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  • The Pitfall Of Game Design As An Entry-Level Career Choice

    - Jacob Stevens

  • Don't Worry, You Can Still Learn Design!

    One concern that one of my aspiring designer friends has is that mastering another skill, like programming, will detract from learning design. All the time you spend learning to write code is time you aren't spending learning how to design games, right?

    Fortunately, nothing could be further from the truth! First of all, any time you are making art or programming, you are also designing. This is true whether or not design is your official role on a team. A game design document, no matter how thorough, leaves oceans of room for interpretation, and therefore large amounts of design are left up to the individual performing the implementation.

    Additionally, it is imperative that you supplement your formal training with outside game development activities. As soon as you are at least somewhat competent in your chosen skill, you should be working toward forming a small team to produce projects with. The team should be small enough that everyone will act as a designer in some way. These kinds of projects are an essential way to gain design experience, even if design isn't the focus of your education.

    You Don't Have to Take My Word for it

    I challenge you to ask anyone you know who has focused their education on game design whether or not they were actually able to make a career out of game design straight out of college. I have a good friend who has a degree in design from a major technical school, and he says that he doesn't know anybody with his degree that was hired as a designer. Additionally, ask anyone you know who works in the industry whether their team is looking for entry-level, "pure" designers with no other skills. I have a feeling that their answers, frustratingly, will align with what I'm telling you.

    I am not claiming that entry-level jobs for designers don't exist at all, but I'm confident that your odds of getting in the door are an order of magnitude higher as an artist or programmer. Additionally, your prospects of rising to the top as a designer are much better if you have a production skill that you can leverage to show off your talent.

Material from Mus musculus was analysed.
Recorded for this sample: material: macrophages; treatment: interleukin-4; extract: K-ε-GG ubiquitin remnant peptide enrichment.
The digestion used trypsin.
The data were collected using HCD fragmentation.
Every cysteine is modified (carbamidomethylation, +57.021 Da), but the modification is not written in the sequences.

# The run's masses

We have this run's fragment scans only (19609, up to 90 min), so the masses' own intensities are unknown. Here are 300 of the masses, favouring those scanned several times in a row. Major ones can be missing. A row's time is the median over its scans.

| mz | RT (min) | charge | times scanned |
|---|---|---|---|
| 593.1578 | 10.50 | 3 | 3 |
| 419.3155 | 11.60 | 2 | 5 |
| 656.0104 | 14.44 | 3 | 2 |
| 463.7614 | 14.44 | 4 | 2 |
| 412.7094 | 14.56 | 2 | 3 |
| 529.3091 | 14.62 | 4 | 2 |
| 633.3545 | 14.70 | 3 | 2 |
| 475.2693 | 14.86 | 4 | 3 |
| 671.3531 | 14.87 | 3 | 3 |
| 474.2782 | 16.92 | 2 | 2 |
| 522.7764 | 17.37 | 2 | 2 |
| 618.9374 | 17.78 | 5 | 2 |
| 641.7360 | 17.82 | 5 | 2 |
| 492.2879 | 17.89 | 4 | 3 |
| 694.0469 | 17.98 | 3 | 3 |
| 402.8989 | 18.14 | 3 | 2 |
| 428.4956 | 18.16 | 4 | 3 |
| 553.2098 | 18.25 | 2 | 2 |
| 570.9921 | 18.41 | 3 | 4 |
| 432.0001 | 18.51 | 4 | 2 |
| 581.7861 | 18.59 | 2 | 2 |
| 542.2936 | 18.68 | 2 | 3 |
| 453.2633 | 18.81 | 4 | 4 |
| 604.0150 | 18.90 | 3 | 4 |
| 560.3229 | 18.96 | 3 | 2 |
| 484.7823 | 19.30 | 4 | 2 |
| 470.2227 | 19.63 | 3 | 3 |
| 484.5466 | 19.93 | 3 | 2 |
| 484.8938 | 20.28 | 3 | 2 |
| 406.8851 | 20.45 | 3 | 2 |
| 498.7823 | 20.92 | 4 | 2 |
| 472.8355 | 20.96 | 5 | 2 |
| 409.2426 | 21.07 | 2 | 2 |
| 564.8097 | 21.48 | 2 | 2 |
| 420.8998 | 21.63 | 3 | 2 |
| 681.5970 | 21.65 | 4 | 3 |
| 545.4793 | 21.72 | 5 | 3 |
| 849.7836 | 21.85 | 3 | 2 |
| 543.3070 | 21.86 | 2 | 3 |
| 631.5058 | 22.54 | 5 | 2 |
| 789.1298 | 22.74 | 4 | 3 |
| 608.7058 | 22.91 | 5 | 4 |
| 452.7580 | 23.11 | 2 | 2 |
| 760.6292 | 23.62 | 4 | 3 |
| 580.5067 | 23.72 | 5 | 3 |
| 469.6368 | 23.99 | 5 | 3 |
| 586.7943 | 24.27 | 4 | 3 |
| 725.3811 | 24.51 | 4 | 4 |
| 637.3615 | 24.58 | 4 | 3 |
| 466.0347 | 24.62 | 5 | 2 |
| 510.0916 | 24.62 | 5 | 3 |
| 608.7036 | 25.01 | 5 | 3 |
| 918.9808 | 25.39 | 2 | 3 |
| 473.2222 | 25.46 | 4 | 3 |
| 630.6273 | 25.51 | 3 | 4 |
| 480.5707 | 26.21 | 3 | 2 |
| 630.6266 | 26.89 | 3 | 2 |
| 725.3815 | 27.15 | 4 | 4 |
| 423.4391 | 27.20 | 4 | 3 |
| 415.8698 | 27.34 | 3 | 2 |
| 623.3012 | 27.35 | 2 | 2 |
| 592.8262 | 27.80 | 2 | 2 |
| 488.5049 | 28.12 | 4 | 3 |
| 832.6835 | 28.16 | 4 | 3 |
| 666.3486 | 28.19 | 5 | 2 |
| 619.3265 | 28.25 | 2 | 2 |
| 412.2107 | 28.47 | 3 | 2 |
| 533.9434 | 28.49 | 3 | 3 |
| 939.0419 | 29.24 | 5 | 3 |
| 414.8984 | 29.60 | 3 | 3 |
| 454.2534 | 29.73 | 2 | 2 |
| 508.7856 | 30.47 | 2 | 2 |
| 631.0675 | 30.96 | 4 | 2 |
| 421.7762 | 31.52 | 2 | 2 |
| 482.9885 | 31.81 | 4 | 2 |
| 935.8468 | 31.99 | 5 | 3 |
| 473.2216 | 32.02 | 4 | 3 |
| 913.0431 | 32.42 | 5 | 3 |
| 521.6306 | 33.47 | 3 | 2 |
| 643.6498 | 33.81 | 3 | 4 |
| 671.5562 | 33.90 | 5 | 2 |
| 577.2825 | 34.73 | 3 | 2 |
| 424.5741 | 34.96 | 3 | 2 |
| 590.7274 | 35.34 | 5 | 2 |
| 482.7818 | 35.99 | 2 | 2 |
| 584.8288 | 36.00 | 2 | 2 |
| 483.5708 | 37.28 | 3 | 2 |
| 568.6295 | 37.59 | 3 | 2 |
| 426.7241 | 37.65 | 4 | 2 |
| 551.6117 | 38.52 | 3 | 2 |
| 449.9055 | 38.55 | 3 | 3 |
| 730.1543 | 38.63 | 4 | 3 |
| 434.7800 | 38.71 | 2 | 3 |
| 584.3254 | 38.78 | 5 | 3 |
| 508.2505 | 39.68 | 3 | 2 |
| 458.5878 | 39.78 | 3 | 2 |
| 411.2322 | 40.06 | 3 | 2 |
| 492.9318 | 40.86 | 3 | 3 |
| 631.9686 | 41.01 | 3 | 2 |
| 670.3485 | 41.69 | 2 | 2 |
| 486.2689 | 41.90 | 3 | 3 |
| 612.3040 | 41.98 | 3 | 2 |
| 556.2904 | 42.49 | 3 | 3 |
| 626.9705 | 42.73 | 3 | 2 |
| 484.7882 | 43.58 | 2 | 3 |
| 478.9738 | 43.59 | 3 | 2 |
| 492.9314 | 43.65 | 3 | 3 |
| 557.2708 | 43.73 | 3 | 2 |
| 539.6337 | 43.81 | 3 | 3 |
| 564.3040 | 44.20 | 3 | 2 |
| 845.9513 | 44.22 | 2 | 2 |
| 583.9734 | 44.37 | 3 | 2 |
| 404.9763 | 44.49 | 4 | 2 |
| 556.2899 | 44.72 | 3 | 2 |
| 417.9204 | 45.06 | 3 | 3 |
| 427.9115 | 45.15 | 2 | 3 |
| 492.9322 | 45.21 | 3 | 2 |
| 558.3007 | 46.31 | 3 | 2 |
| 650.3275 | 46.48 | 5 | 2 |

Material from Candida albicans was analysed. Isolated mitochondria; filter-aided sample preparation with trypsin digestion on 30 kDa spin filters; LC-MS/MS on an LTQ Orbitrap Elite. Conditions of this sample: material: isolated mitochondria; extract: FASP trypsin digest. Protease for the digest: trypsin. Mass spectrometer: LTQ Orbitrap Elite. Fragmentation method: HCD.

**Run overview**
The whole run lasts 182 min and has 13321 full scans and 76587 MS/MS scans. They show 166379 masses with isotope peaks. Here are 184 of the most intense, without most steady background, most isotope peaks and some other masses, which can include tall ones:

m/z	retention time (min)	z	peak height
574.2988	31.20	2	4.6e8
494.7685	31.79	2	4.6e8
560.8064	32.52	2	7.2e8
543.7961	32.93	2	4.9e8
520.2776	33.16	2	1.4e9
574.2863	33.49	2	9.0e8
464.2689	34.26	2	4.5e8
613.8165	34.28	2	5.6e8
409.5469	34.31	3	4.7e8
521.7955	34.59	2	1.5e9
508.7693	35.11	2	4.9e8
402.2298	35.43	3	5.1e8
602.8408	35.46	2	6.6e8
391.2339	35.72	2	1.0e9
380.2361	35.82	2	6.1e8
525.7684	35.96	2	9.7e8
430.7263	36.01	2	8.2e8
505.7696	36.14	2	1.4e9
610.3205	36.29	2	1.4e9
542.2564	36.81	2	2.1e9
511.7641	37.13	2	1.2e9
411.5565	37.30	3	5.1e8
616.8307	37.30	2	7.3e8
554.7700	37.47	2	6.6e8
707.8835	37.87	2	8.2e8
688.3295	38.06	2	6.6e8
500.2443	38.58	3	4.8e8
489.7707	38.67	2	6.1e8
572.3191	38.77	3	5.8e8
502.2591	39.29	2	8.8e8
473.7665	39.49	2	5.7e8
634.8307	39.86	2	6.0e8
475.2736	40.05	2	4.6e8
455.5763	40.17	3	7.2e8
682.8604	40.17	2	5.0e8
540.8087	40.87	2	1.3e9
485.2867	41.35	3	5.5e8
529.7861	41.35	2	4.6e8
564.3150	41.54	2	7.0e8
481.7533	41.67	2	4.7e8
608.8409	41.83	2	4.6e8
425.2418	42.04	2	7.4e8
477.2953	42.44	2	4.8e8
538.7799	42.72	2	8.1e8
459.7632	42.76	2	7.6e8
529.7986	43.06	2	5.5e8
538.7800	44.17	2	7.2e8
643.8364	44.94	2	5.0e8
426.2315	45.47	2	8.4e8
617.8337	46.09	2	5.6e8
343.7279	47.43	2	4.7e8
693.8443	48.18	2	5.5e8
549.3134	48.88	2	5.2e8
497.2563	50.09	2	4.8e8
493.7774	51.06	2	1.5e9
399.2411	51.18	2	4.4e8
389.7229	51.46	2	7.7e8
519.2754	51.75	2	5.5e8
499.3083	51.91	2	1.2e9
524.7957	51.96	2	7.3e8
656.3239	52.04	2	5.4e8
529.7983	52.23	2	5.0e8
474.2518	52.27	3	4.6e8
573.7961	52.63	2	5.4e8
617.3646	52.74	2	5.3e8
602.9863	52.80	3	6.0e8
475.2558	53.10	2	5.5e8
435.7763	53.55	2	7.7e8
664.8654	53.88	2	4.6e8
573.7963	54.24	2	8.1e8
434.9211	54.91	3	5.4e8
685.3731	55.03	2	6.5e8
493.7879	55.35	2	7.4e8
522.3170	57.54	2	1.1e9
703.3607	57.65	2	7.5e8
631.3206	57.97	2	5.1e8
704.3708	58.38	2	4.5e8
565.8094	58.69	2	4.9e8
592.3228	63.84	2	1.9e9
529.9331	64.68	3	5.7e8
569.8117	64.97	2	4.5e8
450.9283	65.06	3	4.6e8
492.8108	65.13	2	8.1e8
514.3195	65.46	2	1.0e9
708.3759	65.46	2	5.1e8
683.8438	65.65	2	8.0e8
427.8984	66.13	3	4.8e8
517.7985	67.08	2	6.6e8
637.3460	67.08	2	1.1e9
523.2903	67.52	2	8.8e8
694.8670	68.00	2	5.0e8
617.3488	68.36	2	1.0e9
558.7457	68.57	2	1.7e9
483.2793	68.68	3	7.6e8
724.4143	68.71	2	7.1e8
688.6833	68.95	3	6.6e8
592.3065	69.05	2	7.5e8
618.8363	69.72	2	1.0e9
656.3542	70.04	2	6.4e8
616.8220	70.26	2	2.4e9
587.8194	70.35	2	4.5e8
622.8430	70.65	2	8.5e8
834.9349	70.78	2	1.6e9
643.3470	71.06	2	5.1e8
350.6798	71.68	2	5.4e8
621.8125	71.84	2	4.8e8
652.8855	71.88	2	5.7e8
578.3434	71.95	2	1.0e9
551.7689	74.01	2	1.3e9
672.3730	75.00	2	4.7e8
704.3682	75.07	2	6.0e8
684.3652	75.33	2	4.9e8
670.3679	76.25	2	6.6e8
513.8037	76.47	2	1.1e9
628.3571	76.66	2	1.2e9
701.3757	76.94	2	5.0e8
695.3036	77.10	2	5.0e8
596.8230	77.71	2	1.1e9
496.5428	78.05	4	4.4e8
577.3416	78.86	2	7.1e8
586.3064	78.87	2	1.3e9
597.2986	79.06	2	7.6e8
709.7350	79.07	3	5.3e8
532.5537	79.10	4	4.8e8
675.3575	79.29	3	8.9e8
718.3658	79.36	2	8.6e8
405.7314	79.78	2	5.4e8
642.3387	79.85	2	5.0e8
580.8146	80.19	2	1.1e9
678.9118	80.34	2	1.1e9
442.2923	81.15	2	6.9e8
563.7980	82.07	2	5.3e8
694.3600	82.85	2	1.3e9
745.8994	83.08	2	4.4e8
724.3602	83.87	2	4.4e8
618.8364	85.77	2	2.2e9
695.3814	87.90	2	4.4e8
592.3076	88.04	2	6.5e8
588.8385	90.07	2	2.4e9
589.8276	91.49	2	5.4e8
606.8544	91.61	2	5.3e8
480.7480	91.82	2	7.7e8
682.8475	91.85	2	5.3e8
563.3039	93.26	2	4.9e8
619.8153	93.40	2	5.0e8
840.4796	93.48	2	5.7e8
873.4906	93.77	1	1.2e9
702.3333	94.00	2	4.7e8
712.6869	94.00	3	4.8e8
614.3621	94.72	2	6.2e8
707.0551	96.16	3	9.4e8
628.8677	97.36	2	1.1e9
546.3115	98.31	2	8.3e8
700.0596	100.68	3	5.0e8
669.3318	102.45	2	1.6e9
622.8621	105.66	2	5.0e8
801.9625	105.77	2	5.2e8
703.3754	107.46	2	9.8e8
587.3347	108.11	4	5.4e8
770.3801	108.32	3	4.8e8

What if I'm No Good at Art or Programming?

    Another argument I commonly hear is that someone isn't a good artist, or isn't interested in programming, but still has a lot of great game ideas. I'm sorry, but that's a poor excuse. That is like an architect saying they don't want to learn about building materials, or a chef not wanting to learn to chop onions. Art and programming (along with a few other disciplines that I'll mention later) are the core elements of games, and if you aren't interested in them, you really can't say you're interested in making games at all.

    But take heart: Nobody is good at something until they practice. You might not be a great artist or programmer now but there is nothing stopping you from acquiring these skills. Mastery will take time-a lot of time-but that's the reality in any competitive industry.

    What About Music, Writing, Sound Design, etc?

    So far I've emphasized art and programming as the two most reliable ways to break into the industry and eventually become a designer. There are of course other disciplines vital to game development, including music composition, sound design, writing, producing, etc.

    These are certainly viable ways to get into games if they are where your strengths lie. However, as with game designers, there are many fewer musician and writers and sound effects designers on a team compared to visual artists and programmers. Consequently, while I do see these skills as somewhat more hire-able, expect lots of competition for few openings if you go this route. (As an aside, I should mention that I get more unsolicited resumes for music composers than all other disciplines combined. That leads me to believe that the supply of composers far exceeds demand in the industry.)

    The Good News

    My intention with this article is not to dishearten or frustrate anyone. I am especially conscious that many readers might be enrolled in an educational program that emphasizes design. What I'm telling you probably does not sound especially encouraging. It's true; I believe that a game design degree, on its own, is likely to leave you frustrated.

    My point, however, is an optimistic one: If you learn game design, along with a tangible production skill, you can increase your odds of success by an order of magnitude. Not only will you be substantially more hire-able (both inside and outside the game industry), but your design skills will improve tremendously, you'll contribute more, and you'll be able to back up your designs with production experience.

    Most importantly, you will have earned the ability to act on your designs by bringing them into reality, rather than limiting them to the realm of ideas, which is infinitely more fulfilling.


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